The Hara Museum of Contemporary Art
Hidden away on the far side of Shinagawa, off an alley which cuts behind the Laforet Hotel, the Hara Museum of Contemporary Art is not the easiest place in the world to find. But tracking it down might be worth the effort, depending on which exhibition is currently showing.
Founded in 1979, the museum occupies the former home of Kunizo Hara, one of pre-war Japan’s most important business magnates. Constructed in 1938 in the Bauhaus style, this is one of the few residential buildings from the early Showa Era still standing in Tokyo. It was a period during which Japan was looking west for inspiration and the European influence can certainly be seen in the museum’s architecture.
Although there are a few permanent exhibits, mostly by Japanese artists, the museum is known for its excellent temporary collections, of which there are around five per year. So your enjoyment of the museum will be entirely dependent on the quality of the current show. Check the official website before embarking on the trek to the Hara.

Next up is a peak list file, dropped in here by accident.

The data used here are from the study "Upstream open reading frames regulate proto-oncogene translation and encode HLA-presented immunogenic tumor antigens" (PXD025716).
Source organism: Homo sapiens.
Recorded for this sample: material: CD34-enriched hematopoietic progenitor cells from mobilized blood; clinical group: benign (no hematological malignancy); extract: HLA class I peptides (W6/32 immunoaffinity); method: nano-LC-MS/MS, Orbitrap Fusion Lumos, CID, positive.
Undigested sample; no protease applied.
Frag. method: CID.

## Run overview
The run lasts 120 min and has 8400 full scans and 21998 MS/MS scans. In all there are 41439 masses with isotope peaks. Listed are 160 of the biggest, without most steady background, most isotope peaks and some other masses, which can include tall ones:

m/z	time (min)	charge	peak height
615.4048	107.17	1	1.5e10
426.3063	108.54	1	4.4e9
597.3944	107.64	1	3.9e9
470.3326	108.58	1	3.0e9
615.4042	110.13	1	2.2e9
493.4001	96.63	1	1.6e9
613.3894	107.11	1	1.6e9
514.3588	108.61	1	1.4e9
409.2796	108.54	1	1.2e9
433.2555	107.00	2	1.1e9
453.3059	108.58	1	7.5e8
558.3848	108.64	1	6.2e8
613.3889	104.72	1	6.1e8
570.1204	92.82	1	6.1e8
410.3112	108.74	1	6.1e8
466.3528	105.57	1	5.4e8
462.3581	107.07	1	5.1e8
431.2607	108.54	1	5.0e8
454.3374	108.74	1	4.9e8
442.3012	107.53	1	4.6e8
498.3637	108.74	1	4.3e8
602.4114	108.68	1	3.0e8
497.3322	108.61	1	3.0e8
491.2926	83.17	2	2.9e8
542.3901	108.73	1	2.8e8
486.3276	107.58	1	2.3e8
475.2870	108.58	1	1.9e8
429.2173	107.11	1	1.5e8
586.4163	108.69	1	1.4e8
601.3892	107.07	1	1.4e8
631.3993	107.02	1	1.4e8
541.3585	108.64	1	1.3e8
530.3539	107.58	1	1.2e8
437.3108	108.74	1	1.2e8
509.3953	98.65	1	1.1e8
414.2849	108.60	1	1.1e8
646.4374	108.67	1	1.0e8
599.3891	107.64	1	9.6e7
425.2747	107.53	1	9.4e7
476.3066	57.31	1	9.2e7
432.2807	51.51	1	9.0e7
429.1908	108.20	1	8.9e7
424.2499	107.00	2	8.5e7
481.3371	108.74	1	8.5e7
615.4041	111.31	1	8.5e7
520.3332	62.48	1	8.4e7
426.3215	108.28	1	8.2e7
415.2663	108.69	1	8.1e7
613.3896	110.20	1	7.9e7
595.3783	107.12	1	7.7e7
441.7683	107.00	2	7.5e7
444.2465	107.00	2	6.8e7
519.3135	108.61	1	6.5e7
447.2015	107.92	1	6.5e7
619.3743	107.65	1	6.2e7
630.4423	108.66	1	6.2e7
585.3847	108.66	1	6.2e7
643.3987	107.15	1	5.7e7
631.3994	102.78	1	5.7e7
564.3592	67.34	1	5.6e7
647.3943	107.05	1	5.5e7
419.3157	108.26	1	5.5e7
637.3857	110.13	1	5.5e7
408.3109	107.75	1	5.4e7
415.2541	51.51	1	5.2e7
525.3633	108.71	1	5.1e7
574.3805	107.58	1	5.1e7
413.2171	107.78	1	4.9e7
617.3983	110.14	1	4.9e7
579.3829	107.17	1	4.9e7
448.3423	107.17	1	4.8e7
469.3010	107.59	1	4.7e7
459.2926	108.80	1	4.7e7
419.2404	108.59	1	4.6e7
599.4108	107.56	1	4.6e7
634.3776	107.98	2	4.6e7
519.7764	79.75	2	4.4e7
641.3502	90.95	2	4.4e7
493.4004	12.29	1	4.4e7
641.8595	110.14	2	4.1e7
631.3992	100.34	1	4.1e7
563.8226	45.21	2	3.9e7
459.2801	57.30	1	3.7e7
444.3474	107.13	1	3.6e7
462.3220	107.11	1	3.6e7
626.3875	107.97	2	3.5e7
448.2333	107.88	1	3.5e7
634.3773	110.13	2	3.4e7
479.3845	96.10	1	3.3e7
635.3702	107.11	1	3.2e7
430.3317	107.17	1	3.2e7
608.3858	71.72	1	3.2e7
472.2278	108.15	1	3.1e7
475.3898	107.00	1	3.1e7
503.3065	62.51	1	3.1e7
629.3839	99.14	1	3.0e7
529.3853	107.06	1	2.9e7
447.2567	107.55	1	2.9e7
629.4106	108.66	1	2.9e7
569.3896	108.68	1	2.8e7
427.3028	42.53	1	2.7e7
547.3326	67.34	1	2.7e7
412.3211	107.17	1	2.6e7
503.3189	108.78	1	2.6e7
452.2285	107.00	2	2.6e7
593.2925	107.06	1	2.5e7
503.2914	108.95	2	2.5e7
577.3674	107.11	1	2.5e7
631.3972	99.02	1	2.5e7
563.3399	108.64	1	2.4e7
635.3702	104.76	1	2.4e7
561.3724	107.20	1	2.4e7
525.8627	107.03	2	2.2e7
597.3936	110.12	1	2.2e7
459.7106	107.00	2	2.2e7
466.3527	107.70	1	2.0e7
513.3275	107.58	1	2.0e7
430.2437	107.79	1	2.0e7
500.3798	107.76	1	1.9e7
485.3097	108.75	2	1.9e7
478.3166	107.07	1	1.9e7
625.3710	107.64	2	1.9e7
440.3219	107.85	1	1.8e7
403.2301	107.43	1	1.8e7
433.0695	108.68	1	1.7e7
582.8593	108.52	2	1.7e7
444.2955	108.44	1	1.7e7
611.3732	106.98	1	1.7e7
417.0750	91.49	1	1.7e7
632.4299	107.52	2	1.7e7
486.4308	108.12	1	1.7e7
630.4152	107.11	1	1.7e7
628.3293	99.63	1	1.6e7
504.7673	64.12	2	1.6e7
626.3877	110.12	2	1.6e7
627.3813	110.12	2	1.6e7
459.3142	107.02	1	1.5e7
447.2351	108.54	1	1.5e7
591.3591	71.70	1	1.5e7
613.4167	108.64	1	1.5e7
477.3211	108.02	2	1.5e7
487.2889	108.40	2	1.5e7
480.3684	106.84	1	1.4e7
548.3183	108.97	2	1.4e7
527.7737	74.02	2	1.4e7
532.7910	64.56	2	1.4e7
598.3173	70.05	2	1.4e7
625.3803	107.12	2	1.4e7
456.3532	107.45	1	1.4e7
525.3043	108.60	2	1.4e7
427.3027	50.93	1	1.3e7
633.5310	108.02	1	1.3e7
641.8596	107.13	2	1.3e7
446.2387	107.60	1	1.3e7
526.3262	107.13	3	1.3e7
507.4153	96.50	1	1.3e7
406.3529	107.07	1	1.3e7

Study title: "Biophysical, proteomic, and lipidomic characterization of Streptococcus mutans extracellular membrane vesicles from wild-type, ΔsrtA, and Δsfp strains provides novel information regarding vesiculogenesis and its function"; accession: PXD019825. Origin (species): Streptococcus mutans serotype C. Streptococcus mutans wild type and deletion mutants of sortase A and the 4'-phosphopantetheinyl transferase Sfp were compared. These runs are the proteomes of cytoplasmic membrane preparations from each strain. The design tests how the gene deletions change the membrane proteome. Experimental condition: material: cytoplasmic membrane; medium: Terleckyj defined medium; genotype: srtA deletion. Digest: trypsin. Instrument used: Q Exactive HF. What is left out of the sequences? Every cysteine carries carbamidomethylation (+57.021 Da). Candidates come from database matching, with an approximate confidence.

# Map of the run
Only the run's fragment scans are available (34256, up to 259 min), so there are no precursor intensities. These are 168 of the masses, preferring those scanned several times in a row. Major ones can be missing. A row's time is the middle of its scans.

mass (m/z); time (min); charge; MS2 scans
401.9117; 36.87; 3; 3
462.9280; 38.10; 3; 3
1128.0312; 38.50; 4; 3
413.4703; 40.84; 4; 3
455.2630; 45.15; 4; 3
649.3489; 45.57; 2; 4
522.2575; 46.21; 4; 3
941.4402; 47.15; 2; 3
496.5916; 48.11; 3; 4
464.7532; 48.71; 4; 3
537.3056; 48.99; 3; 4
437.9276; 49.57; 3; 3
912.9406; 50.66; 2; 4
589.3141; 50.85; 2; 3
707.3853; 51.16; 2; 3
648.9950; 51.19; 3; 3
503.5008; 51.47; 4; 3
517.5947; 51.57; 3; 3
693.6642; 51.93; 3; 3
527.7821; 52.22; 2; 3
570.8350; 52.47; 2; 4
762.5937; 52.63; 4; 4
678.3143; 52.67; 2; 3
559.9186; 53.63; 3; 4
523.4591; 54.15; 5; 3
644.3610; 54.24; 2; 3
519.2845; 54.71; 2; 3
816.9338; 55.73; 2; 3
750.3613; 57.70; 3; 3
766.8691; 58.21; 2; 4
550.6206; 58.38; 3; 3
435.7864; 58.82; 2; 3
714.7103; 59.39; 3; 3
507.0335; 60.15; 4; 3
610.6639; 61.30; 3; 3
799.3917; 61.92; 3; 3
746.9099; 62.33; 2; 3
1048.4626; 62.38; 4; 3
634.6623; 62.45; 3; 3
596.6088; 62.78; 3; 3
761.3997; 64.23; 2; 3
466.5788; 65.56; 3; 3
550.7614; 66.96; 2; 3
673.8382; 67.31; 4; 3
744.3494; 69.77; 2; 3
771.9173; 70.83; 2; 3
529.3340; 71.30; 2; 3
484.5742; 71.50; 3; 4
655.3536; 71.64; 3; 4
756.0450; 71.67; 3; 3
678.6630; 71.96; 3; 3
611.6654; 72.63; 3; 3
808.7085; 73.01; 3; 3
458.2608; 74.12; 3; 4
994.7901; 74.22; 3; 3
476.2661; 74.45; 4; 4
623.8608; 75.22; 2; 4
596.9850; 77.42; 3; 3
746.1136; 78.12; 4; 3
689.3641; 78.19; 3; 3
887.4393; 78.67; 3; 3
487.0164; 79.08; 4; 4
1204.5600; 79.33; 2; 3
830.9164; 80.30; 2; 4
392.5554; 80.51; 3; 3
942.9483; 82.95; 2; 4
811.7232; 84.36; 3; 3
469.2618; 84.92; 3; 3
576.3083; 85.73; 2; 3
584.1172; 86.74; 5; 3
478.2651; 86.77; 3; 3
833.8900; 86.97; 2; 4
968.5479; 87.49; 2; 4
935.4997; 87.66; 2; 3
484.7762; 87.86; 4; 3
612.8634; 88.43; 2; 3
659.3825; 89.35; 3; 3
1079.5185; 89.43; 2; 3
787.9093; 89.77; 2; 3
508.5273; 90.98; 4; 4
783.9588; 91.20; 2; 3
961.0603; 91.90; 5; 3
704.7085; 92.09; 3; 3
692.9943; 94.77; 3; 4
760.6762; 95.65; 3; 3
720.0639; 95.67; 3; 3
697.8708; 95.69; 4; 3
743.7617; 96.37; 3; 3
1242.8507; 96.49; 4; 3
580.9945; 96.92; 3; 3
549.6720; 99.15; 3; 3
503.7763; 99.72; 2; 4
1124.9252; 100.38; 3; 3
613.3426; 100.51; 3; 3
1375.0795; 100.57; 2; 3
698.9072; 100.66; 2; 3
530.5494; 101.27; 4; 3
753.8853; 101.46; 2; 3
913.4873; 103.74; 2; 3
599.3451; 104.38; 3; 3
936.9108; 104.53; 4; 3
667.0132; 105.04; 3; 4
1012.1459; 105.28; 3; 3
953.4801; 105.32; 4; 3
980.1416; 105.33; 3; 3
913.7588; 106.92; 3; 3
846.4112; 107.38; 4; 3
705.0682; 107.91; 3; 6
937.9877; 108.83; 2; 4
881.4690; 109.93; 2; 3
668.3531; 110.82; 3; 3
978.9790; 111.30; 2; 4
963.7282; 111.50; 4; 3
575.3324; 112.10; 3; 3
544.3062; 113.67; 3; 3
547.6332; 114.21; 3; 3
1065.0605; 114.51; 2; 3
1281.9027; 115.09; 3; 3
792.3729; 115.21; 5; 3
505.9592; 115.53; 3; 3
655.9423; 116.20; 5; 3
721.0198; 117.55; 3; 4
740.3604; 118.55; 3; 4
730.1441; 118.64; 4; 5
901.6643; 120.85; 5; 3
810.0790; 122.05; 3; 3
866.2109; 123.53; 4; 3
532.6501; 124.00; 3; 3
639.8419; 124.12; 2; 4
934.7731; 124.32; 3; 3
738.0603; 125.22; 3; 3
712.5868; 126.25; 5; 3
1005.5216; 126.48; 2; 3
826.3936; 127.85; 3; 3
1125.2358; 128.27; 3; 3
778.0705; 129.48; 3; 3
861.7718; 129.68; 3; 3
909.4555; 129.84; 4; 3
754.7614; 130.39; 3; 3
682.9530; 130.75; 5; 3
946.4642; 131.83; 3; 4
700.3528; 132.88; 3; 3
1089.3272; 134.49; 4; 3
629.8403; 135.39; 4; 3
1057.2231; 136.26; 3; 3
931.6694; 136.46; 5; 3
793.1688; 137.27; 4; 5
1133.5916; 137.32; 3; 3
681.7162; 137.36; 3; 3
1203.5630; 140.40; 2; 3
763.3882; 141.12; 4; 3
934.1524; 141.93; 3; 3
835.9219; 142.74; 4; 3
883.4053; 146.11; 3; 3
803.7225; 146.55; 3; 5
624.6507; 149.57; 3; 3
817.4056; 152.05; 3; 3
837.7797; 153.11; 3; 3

We were lucky enough to see The Dream of Polifilo, which is the work of Nicolas Buffe, a Parisian-born artist who became obsessed with Japanese pop culture early in life, and moved here years ago. Using the museum itself as part of his canvas, Buffe transformed the Hara into a multimedia adventure based on the Hypnerotomachia Poliphili, one of the world’s earliest books, printed in 1499.